The other day, I was feeling a bit off, nothing big just a tad angsty perhaps stemming from a bit of empath overload worrying about family members or self-perceived lack of love and understanding from my husband. So, I did what I usually do when I need to get right with myself and with God, I headed to the forest. I am blessed to have a stretch of woods in the back of my neighborhood mostly all to myself, except for the forest creatures. I have been forest bathing long before the word became popular and no, I do not need a guide, just God!
So, as I ambled, I immediately felt better as I took in the sights and sounds of the forest and the fresh air. I have had many faith epiphanies and conversations with God in the woods. A thought arose which inspired this blog. I pondered that the simplicity and beauty of nature naturally fills one with wonder, awe, and gratitude which honestly can be an antidote to all disharmony. But why is this so?
One reason, being in nature helps us to feel better emotionally is that it helps us to literally see a broader perspective. Often, we can get a bit of myopic vision or as I sometimes like to say enamored with the “I maker”, ourselves and our so-called problems. Simply looking at the sky or the vastness of the landscape around us can help us see how small we are, and this can include our perceived problems.
I think this is why I have always loved the song Look up Child by Lauren Daigle. Here is the opening verse, “When darkness seems to win? Where are You now? When the world is crumbling? Oh I, I-I-I, I hear You say. I hear You say, Look up child, ayy.”
So beautiful. Look up my child, God seems to say. I am here. Look at this beautiful world I created, this beauty and peace also lies within you and within others. When we get out of our own way, we have a clearer vision and can see God’s creation which he describes as very good, all of it.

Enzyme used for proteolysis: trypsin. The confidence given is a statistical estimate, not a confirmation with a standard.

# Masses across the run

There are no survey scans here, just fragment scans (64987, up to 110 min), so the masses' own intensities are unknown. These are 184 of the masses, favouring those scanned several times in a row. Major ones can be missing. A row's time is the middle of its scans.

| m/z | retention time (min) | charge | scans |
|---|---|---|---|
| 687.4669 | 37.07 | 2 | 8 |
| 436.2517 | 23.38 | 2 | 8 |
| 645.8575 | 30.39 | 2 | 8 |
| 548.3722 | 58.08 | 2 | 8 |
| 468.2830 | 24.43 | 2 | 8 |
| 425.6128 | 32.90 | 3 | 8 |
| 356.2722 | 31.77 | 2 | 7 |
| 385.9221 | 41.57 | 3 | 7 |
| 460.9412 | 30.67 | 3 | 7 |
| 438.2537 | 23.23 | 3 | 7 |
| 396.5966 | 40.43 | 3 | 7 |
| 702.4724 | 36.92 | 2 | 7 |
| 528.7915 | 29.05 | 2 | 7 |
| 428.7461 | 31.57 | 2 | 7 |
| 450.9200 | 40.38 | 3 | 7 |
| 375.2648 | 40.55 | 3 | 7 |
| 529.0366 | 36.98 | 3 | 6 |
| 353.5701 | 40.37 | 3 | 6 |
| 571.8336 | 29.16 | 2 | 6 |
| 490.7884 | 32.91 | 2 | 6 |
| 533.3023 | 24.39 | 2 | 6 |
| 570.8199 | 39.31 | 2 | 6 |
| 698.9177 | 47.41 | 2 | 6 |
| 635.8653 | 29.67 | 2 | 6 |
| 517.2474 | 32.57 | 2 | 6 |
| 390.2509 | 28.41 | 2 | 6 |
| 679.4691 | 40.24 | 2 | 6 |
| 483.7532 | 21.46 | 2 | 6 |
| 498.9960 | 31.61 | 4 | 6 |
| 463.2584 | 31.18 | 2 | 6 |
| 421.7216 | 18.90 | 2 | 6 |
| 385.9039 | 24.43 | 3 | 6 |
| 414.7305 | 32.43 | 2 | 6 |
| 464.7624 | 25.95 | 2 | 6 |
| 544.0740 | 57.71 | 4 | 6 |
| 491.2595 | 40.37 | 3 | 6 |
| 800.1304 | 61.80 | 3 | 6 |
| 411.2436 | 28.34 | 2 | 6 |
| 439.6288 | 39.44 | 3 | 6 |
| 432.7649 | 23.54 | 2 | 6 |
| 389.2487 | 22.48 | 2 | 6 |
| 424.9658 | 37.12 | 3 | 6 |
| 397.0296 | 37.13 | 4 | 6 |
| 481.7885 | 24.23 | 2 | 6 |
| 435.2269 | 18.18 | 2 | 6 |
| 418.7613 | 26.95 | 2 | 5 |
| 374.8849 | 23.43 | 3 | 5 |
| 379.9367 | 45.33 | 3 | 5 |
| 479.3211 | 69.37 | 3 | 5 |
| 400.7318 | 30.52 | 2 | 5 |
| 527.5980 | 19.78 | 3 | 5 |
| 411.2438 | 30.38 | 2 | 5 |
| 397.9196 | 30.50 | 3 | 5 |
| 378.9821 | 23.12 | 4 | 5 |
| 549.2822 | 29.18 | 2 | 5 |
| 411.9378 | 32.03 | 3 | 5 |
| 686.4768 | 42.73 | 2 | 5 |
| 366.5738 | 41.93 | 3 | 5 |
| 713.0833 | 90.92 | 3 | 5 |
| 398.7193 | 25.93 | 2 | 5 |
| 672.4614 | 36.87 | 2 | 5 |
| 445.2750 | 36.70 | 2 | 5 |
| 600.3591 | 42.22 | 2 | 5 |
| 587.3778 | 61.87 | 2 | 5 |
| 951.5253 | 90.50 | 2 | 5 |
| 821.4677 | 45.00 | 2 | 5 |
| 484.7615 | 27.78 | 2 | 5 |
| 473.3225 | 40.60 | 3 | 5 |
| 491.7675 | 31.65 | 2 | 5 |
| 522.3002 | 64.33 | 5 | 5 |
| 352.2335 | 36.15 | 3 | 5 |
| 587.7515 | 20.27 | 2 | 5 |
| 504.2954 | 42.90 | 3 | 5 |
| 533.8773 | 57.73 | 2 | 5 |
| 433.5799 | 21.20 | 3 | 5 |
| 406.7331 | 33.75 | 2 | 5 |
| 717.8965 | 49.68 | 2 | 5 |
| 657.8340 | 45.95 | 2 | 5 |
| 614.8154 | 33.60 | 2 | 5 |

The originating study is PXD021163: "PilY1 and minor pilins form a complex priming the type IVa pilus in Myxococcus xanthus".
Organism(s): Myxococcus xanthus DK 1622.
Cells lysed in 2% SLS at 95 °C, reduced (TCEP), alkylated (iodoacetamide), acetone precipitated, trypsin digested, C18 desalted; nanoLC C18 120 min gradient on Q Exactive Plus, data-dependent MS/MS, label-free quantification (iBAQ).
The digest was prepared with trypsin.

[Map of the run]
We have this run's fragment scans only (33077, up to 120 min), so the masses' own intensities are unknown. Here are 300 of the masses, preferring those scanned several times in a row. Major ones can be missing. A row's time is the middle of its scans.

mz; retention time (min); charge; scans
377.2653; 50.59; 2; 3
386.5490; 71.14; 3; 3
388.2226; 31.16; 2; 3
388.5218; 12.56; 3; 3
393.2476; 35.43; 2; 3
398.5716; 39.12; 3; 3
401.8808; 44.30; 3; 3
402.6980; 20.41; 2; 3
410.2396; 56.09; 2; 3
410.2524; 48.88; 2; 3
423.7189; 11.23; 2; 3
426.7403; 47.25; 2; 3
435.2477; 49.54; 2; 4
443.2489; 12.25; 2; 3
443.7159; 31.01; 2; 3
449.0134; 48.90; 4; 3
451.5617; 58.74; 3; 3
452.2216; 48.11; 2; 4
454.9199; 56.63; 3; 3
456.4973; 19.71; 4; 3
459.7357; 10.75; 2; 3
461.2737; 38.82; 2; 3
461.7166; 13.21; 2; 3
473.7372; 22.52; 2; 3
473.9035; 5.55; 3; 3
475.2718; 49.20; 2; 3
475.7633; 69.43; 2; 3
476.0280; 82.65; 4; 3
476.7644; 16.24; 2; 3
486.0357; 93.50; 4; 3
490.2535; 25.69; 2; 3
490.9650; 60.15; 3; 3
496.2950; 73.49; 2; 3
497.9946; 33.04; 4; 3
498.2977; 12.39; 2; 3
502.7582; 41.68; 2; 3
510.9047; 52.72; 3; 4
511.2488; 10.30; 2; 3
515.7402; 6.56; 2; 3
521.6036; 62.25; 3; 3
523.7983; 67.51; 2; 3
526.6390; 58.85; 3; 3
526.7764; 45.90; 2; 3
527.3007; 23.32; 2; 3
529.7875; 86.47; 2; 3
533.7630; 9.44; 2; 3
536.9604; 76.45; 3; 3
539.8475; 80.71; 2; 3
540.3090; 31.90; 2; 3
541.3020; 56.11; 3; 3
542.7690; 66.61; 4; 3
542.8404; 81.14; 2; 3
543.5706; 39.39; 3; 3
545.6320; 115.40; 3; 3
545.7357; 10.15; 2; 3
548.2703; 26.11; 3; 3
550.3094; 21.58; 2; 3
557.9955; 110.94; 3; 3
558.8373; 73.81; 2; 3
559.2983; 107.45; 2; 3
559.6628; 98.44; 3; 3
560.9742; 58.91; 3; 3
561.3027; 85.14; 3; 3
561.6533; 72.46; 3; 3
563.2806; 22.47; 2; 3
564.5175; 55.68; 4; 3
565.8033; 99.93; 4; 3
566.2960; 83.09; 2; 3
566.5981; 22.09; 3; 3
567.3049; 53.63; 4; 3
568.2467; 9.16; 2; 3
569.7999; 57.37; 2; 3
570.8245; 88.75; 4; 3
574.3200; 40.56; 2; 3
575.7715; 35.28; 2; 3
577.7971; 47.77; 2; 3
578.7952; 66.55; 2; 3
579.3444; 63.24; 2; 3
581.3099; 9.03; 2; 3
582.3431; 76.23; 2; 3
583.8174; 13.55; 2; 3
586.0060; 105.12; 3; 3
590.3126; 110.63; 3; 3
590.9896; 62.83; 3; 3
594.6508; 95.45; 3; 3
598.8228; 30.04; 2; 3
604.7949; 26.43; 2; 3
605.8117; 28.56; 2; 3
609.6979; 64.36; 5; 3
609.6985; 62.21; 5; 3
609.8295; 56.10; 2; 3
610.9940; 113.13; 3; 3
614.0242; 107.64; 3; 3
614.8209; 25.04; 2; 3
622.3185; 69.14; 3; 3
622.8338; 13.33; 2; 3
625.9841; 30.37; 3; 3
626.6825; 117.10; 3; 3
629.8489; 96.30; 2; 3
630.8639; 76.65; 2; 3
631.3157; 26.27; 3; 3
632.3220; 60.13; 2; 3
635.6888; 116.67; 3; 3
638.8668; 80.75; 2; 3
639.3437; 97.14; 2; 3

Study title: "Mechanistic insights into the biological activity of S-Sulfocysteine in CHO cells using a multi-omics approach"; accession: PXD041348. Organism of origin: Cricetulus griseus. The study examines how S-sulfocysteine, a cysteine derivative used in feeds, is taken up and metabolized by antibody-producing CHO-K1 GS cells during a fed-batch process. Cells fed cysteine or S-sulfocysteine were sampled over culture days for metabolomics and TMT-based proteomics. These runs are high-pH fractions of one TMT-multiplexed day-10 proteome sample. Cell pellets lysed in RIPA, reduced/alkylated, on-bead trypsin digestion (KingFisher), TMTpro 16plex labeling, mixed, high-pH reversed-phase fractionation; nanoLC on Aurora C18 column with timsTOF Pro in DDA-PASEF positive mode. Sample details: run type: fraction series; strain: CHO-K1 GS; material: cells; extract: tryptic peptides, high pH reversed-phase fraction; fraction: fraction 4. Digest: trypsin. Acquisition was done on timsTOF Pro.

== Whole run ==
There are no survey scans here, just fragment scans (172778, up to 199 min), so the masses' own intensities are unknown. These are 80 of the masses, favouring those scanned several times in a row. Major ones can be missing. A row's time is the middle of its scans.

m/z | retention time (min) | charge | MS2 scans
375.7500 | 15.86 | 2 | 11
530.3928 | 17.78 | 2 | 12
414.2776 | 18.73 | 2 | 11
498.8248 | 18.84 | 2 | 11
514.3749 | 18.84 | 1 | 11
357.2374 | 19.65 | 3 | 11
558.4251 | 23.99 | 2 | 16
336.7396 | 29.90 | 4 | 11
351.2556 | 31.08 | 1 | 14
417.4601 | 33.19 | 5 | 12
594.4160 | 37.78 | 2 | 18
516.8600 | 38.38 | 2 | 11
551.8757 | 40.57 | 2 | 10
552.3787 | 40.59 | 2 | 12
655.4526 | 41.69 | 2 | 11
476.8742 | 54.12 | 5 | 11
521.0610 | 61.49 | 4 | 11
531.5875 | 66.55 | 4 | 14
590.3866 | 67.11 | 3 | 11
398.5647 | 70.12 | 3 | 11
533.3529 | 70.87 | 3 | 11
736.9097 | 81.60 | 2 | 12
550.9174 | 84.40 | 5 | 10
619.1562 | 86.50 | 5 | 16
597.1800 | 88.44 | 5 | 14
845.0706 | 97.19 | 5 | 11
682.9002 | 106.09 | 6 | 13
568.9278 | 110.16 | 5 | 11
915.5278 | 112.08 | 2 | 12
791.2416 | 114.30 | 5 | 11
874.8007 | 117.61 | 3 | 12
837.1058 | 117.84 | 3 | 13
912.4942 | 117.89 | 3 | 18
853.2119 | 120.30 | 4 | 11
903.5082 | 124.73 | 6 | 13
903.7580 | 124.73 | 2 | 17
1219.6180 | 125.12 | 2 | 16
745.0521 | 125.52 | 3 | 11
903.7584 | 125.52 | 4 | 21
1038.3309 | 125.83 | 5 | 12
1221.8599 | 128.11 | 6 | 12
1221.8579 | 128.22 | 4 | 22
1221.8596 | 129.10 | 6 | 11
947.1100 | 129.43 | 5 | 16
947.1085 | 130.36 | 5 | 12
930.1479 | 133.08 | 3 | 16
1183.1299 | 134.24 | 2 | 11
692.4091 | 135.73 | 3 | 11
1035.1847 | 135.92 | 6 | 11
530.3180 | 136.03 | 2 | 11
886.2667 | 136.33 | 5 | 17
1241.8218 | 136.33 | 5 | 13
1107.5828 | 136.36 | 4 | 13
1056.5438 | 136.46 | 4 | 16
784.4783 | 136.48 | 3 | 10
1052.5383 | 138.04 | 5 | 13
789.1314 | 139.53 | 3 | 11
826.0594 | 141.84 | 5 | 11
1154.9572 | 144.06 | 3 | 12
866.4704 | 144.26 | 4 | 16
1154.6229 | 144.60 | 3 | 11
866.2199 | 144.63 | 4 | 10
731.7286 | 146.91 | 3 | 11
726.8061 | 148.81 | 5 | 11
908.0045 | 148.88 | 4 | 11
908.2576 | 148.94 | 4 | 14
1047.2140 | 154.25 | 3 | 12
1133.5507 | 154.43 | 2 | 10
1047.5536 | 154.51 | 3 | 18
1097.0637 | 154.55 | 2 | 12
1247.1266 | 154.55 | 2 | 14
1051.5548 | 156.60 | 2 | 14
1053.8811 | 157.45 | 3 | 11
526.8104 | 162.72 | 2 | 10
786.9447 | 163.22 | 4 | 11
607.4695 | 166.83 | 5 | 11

I appreciate the Passion translation’s version of Romans 1:20: Opposition to truth cannot be excused on the basis of ignorance, because from the creation of the world, the invisible qualities of God’s nature have been made visible, such as his eternal power and transcendence. He has made his wonderful attributes easily perceived, for seeing the visible makes us understand the invisible. So then, this leaves everyone without excuse.
To me, this points to the basic tenets of yoga philosophy and faith! When we focus too much on the unchanging qualities of life we suffer. This is discussed in the yoga philosophy concept of Prakriti and Purusha. Prakriti is that which is changing, Purusha is that which stays the same or remains pure. Humans seem to focus more on Prakriti, the changing qualities such as our youth, the devotion of a beloved, or our children for example, and we suffer when things change. It can be difficult to identify with the unchanging.